U – our goal is to reduce overall human suffering not increase it. U – R glorifies anger/hatred

U- R is irrational because founded on emotions rather than reason

Mixed Theories of Punishment

The criminal Law in the US has developed with characteristics from both R and U.

Concept of hybrid and limiting retributivism – punishment should be no more than proportional – ok to permit less punishment as deserved.

Sentencing

Noncapital felony offense – a term of years in state prisons, monetary fine, or a combo

Judge can also sentense a defendant and suspend it by placing person on probation

A states sentencing should be consistent with the principles of punishment.

Model Penal Code is the perfect example – to prevent the commission of crimes and to promote the correction and rehab of offenders,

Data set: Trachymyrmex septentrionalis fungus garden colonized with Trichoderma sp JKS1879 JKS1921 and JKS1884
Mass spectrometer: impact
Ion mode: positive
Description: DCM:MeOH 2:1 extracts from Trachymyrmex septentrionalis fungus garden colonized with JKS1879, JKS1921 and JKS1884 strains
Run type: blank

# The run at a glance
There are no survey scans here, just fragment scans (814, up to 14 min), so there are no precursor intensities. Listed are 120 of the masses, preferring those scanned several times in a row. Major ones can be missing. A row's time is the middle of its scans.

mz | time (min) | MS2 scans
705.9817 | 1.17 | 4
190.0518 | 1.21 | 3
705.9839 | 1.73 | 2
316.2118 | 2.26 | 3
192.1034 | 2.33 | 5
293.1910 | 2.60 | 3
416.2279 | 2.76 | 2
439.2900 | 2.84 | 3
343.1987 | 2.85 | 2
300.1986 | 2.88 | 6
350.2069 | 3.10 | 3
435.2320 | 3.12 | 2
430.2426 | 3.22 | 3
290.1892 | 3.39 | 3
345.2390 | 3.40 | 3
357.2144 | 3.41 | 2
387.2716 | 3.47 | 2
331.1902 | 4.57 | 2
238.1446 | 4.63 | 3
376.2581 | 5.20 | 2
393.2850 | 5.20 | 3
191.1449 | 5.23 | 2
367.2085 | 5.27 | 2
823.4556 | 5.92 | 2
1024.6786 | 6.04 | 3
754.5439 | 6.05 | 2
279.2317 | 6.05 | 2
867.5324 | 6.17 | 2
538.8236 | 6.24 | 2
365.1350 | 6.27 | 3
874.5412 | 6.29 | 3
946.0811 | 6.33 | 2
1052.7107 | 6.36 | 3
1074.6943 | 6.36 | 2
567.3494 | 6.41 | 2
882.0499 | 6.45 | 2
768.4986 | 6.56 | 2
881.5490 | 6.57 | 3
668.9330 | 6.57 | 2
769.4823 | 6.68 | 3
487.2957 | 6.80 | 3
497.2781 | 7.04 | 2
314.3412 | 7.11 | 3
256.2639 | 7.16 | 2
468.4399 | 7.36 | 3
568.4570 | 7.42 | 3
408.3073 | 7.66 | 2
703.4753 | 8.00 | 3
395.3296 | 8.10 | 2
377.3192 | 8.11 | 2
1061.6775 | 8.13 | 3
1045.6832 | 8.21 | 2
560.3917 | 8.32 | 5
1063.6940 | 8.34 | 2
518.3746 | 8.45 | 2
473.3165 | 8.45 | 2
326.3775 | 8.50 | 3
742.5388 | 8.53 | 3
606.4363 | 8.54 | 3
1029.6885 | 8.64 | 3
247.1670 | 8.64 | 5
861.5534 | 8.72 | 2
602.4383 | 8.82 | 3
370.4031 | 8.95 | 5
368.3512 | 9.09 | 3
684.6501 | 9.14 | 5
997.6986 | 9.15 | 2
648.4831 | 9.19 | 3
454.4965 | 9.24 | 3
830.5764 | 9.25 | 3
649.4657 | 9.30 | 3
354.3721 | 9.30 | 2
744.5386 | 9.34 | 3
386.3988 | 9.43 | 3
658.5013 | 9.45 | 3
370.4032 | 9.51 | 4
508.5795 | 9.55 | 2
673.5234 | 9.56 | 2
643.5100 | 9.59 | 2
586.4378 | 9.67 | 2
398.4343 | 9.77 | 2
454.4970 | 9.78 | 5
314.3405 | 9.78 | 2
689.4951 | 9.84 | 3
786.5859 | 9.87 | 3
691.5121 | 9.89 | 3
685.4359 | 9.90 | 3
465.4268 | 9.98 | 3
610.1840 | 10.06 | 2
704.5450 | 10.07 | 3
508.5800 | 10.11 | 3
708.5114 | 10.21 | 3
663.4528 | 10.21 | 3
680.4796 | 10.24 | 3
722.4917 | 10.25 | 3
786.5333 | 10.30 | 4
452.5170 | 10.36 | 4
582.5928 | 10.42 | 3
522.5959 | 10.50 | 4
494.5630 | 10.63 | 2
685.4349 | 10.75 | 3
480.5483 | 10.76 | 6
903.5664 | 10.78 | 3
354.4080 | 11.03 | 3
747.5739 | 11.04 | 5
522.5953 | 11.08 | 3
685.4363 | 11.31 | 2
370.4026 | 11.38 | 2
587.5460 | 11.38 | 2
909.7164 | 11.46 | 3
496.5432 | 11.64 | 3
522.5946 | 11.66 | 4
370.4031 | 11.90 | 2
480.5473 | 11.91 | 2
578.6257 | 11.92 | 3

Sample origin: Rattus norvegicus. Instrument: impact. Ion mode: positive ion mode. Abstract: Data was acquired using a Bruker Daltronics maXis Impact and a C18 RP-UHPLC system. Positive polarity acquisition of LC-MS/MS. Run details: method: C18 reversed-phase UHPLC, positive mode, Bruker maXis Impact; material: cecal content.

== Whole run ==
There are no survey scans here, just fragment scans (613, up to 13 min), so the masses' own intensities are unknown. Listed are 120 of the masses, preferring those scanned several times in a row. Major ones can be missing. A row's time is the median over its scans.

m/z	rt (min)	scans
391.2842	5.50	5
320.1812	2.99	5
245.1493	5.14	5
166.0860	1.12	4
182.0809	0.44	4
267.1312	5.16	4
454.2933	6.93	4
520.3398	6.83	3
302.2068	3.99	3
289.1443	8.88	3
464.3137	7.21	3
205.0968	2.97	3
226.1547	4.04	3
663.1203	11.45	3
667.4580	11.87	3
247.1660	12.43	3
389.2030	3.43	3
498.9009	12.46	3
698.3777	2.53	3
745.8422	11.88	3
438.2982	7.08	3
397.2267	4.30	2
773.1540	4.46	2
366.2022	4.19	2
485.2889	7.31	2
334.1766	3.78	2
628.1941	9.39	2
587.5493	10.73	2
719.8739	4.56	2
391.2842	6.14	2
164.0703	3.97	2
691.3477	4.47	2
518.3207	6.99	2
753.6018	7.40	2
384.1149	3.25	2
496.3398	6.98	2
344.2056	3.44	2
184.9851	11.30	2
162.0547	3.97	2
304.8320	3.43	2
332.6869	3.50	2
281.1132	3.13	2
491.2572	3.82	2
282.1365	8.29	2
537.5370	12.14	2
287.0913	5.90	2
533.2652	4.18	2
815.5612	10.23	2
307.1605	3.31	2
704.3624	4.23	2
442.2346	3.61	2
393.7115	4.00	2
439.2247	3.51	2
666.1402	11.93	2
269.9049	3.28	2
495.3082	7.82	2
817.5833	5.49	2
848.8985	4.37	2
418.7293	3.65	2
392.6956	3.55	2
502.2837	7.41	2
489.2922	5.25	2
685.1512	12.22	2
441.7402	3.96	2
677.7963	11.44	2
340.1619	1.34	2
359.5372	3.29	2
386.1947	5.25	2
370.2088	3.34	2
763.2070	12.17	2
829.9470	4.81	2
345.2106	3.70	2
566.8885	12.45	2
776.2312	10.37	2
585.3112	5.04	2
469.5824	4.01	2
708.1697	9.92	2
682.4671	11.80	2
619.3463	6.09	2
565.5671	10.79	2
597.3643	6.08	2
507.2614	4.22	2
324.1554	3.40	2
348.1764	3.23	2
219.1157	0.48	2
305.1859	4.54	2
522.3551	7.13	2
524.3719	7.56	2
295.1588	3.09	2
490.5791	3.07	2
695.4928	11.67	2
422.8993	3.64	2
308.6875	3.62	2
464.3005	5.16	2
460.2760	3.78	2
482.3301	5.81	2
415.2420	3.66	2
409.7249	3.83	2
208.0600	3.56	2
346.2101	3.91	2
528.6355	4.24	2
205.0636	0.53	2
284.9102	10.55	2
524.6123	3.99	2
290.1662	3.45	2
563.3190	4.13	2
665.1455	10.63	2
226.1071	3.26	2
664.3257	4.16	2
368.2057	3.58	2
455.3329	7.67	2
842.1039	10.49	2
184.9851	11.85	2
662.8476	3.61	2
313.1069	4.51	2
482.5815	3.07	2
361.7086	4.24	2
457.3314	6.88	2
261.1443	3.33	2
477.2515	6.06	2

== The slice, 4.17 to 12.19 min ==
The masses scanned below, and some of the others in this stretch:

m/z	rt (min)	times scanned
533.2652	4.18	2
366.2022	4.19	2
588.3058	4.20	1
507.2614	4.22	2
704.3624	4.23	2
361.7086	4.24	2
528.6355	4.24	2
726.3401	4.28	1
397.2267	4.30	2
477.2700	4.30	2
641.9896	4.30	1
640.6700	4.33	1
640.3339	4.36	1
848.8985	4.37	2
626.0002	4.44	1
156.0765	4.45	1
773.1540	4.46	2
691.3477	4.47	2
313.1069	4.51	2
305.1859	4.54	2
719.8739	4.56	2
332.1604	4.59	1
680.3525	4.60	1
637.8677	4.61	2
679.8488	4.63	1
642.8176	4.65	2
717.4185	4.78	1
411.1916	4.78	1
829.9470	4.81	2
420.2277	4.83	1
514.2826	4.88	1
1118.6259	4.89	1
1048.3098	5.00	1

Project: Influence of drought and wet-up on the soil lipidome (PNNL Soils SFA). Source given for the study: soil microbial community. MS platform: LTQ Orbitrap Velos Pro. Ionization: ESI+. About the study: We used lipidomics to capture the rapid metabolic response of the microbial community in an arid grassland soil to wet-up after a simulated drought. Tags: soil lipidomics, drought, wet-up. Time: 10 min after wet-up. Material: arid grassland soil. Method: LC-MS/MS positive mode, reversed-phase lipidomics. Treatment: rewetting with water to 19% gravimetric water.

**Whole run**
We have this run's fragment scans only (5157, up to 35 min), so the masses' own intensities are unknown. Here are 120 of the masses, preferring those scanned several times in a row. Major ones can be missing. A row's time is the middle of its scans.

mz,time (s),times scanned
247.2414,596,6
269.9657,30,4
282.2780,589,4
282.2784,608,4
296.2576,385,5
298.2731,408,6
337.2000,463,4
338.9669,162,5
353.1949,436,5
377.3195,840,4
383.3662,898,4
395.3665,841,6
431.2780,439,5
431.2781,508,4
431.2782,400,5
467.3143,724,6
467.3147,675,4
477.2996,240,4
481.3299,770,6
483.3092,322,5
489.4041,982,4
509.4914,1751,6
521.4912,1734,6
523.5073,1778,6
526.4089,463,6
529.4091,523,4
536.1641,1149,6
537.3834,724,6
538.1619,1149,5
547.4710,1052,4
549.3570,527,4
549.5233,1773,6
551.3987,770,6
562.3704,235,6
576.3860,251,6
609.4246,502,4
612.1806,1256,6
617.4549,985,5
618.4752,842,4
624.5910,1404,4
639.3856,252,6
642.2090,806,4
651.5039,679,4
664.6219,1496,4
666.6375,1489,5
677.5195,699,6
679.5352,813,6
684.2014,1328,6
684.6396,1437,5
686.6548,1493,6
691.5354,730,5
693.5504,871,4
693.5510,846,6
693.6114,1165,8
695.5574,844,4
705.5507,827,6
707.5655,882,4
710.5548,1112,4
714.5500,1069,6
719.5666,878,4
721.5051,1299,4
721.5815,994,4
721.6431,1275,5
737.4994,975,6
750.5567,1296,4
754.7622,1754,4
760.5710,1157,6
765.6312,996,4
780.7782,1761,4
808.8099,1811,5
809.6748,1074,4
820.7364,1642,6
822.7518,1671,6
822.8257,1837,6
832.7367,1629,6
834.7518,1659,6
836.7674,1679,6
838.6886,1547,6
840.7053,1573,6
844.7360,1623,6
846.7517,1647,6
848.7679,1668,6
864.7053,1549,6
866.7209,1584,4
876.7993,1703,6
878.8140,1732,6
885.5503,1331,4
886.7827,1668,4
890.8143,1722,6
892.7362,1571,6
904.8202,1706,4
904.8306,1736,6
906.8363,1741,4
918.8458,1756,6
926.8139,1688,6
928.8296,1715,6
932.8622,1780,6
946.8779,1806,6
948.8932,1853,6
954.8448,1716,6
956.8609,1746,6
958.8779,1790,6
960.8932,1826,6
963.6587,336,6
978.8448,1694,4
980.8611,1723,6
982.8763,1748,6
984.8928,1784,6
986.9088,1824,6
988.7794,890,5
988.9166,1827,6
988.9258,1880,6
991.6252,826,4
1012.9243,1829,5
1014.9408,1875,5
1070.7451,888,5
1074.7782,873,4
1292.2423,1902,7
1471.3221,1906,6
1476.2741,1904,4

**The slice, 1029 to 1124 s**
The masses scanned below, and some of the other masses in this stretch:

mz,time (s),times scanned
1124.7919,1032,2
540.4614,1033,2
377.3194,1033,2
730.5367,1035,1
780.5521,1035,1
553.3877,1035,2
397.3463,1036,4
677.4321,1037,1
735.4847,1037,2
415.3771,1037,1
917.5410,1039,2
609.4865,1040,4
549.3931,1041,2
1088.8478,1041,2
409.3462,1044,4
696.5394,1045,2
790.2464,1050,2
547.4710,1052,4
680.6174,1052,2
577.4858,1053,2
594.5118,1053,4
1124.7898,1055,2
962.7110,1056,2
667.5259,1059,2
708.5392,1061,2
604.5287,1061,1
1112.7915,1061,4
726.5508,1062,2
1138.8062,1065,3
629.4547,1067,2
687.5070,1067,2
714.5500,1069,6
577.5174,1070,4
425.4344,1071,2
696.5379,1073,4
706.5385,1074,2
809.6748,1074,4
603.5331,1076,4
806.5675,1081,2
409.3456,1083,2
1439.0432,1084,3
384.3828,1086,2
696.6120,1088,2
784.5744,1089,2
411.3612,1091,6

The provisions of the code made by the American Law Institute are consistent with rahab goals dominant in legal thoughts in 1960.

One common system: offenders sentence is determined at the time of sentencing – correction officers lack the power to reduce punishment

 

Chapter 3 – Sources of the Criminal Law

Origins of the Criminal Law

Common Law

Criminal law is primarily English in its heritage and judicial in its origin

Eglish crim law was common law in nature – judge made law

Criminal Statutes

Effort to enhance legislative authority was based on a belief that crimes should be defined by an institution more representative of those being governed that the judiciary

To try to codify thee criminal law in order to produce a legislated body of reordered, reformed, and reconceived law in accordance with respective principles.

Now the legislature is the pre-eminent lawmaking body in the realm of criminal law.

Modern Role of the Common Law